University of Michigan - Ann Arbor
Subject Listing - Psychology
Advisor: Dr. Julie Broadbent
Saturday, Poster Session 6, Presentation Kiosk 31 A, Health & Fitness Center
MOTIVATIONAL EFFECTS OF ALCOHOL IN MICE
Abuse of alcohol negatively affects a great percentage of the American population and is estimated to cost $185 billion annually. Treatment of alcoholism would be improved if the genes influencing this disease could be identified. The purpose of this project is to determine if a current animal model of excessive drinking that has been used to examine the genetic basis of alcoholism, the C57BL/6J (B6) and DBA/2J (D2) mouse model, is indeed valid; an invalid model would render interpretations of genetic analysis of ethanol consumption inconclusive.
A valid model of excessive drinking should include voluntary consumption of sufficient quantities of ethanol to produce reinforcing pharmacological effects analogous to those felt by humans. Previous studies have shown that D2 mice rarely consume enough ethanol to attain said effects, although they are sensitive to the rewarding effects of ethanol as shown by iv-self administration and conditioned place preference. In addition, although B6 mice willingly consume substantial amounts of ethanol, they decrease their consumption when offered a more palatable solution, such as sucrose. Hence, it seems that the amount of ethanol B6 and D2 mice drink is substantially influenced by pre-absorptive effects of ethanol such as taste. To test this hypothesis, we will examine the response of each strain to the taste of ethanol using taste reactivity testing.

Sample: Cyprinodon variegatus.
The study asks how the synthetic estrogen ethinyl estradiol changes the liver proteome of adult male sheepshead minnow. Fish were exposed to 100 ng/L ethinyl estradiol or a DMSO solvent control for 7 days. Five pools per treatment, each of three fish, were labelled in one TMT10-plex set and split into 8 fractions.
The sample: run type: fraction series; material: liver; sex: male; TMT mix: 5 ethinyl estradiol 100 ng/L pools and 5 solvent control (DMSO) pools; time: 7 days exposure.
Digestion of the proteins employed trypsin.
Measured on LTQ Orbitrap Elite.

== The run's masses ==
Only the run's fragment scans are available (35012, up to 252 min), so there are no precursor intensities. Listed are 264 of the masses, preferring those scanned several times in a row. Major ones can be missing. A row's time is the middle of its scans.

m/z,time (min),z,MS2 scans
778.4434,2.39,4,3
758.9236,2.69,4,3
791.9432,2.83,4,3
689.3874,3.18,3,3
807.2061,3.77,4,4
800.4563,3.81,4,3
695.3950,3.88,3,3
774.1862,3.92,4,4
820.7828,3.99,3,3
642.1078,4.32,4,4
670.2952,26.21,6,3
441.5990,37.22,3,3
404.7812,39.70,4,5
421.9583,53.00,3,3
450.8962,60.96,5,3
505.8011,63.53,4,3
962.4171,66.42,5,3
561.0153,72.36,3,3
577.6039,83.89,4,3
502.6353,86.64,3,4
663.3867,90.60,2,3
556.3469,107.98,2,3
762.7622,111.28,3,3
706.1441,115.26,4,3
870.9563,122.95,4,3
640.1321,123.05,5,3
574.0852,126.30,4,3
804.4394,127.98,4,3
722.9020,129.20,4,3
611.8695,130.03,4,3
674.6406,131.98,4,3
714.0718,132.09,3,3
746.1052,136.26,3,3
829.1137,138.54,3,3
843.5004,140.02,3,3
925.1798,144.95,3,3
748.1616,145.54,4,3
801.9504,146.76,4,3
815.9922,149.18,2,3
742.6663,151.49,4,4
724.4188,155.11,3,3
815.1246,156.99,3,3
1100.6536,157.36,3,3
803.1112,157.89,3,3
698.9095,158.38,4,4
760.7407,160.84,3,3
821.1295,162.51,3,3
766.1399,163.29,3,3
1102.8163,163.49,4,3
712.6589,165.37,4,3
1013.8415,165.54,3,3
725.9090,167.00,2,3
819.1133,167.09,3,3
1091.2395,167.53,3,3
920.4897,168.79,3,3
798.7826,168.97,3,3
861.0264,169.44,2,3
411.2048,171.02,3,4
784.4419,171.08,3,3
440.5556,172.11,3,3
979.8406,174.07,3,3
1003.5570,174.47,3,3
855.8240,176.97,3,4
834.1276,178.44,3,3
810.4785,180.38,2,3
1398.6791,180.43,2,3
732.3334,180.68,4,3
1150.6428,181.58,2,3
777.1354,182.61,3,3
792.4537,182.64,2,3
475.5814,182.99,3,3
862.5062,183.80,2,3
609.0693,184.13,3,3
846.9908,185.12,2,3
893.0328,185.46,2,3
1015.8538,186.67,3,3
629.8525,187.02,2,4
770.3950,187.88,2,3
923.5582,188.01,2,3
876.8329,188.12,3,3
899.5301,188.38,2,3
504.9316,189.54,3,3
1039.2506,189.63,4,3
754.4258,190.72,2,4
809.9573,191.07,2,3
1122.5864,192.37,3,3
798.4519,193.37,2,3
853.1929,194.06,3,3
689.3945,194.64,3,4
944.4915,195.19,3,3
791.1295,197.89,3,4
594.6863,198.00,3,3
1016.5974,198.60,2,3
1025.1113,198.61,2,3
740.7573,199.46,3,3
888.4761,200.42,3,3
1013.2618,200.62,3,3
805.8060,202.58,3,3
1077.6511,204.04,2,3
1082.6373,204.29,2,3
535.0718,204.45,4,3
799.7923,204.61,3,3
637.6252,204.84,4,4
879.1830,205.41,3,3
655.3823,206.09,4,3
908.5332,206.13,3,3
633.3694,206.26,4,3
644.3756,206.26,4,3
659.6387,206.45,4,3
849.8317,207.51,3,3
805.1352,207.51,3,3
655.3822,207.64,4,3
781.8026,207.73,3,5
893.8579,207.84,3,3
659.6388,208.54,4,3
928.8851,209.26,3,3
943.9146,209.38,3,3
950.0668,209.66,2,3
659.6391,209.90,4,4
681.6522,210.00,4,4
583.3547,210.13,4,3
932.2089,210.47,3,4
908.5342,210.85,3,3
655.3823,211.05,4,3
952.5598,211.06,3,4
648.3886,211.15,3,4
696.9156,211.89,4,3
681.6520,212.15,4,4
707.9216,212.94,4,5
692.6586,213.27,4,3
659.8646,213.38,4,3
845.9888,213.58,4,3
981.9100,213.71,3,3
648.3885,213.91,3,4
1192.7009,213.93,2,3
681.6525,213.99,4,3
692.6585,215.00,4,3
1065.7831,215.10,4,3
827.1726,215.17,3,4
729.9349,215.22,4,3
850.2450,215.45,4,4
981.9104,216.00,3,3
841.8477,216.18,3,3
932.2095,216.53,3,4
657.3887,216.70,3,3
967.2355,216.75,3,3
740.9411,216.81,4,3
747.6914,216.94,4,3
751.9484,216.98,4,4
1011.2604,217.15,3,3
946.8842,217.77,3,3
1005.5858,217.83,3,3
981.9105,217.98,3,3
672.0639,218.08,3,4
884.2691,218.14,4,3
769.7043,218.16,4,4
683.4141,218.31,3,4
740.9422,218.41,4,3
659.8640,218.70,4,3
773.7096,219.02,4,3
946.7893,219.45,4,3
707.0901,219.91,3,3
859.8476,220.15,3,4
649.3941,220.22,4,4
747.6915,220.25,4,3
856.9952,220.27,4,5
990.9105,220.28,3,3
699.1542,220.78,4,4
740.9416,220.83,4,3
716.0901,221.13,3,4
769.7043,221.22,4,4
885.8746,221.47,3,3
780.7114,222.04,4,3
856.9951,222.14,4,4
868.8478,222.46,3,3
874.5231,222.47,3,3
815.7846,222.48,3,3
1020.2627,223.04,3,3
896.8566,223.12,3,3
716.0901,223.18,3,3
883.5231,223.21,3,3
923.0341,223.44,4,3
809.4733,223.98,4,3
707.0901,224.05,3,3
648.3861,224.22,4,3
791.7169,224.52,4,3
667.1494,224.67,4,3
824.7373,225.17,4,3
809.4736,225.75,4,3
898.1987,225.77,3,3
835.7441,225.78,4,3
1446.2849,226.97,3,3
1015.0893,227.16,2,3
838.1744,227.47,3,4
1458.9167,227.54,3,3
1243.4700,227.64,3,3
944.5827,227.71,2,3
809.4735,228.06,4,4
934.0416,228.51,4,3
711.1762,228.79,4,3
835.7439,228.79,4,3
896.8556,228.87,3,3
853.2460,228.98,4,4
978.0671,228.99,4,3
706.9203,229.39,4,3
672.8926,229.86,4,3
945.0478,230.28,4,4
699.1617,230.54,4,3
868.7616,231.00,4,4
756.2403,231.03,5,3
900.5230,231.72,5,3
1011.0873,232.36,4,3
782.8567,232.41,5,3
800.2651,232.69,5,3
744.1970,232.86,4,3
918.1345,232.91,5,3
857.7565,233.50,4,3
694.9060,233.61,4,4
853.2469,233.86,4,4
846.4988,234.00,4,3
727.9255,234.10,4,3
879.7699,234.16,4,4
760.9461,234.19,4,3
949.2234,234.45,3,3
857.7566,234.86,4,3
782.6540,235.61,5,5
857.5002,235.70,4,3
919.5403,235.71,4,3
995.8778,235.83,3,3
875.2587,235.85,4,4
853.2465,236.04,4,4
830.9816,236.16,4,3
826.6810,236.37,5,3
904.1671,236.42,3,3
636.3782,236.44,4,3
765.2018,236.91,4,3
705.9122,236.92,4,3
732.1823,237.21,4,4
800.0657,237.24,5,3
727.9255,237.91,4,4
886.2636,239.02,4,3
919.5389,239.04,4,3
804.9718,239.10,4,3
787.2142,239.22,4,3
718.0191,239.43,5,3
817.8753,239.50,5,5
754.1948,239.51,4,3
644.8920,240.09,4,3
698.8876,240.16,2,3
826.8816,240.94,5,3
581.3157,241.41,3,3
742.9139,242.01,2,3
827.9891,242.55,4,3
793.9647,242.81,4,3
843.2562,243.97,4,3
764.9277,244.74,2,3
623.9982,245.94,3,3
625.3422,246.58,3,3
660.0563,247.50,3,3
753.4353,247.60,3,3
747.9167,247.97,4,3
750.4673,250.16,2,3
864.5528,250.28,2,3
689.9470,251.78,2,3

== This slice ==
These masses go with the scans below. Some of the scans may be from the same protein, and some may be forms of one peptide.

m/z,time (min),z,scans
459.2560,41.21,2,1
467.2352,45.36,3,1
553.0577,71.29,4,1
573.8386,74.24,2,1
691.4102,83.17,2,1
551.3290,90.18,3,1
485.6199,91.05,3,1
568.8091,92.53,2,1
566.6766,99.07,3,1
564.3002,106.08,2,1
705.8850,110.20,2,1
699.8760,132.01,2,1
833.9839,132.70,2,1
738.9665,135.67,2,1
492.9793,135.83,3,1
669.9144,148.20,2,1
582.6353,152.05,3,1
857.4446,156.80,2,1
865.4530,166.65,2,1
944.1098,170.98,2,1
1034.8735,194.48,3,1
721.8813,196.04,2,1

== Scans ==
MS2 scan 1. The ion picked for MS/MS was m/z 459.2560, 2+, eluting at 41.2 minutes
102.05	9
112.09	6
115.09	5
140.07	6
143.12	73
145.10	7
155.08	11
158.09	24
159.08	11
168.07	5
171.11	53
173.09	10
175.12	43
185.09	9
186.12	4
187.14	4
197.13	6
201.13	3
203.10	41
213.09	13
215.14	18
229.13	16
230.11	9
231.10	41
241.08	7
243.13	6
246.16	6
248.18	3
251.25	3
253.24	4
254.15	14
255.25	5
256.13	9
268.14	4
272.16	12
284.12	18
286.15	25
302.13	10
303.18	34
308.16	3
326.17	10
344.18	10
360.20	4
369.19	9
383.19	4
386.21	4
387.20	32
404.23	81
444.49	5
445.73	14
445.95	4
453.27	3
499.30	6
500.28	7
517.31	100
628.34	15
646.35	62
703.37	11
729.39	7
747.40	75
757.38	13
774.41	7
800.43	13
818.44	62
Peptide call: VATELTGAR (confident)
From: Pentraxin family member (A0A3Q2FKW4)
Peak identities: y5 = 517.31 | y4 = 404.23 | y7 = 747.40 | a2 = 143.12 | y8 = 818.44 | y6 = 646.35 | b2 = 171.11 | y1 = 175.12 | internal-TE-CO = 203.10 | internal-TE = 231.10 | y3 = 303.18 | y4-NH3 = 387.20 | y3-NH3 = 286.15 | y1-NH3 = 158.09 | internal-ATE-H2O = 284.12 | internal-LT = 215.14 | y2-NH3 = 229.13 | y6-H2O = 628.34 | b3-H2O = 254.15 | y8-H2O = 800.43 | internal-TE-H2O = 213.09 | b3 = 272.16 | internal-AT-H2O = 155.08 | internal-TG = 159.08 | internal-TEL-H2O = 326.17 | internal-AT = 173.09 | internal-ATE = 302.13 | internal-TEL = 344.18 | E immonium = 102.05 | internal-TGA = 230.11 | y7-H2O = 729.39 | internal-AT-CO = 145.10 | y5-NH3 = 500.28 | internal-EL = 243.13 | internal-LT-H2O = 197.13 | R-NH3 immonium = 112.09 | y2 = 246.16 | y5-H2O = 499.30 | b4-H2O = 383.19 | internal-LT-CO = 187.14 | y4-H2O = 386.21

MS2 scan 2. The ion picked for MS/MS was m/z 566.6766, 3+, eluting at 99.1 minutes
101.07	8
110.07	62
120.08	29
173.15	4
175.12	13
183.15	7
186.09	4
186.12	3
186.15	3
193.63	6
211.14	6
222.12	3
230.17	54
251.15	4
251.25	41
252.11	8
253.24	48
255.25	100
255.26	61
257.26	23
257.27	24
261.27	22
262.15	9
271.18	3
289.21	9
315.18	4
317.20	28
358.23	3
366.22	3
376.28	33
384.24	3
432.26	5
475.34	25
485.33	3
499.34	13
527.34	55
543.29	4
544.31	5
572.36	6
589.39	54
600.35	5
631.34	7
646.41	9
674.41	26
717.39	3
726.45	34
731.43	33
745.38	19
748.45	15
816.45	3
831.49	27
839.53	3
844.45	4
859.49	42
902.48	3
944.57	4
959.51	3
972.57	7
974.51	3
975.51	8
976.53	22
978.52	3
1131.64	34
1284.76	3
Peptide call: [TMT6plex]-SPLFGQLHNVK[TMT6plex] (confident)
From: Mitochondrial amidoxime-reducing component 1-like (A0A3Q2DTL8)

We will surgically insert oral cannula tubes into each mouse, allowing for direct administration of water, sucrose, and ethanol solutions into the mouth. We will then perform a series of taste-reactivity tests; reactions to the solutions will be video-recorded and scored. We anticipate that B6 mice will find the taste of ethanol solutions pleasurable while D2 mice will find it aversive. Such results would indicate that taste rather than the reinforcing pharmacological effects of ethanol are the main motivational factor in consumption of ethanol by B6 and D2 mice.
Advisor: Dr. Julie Broadbent, Research Assistant Professor, Medical School, Psychiatry Department, University of Michigan, Ann Arbor, MI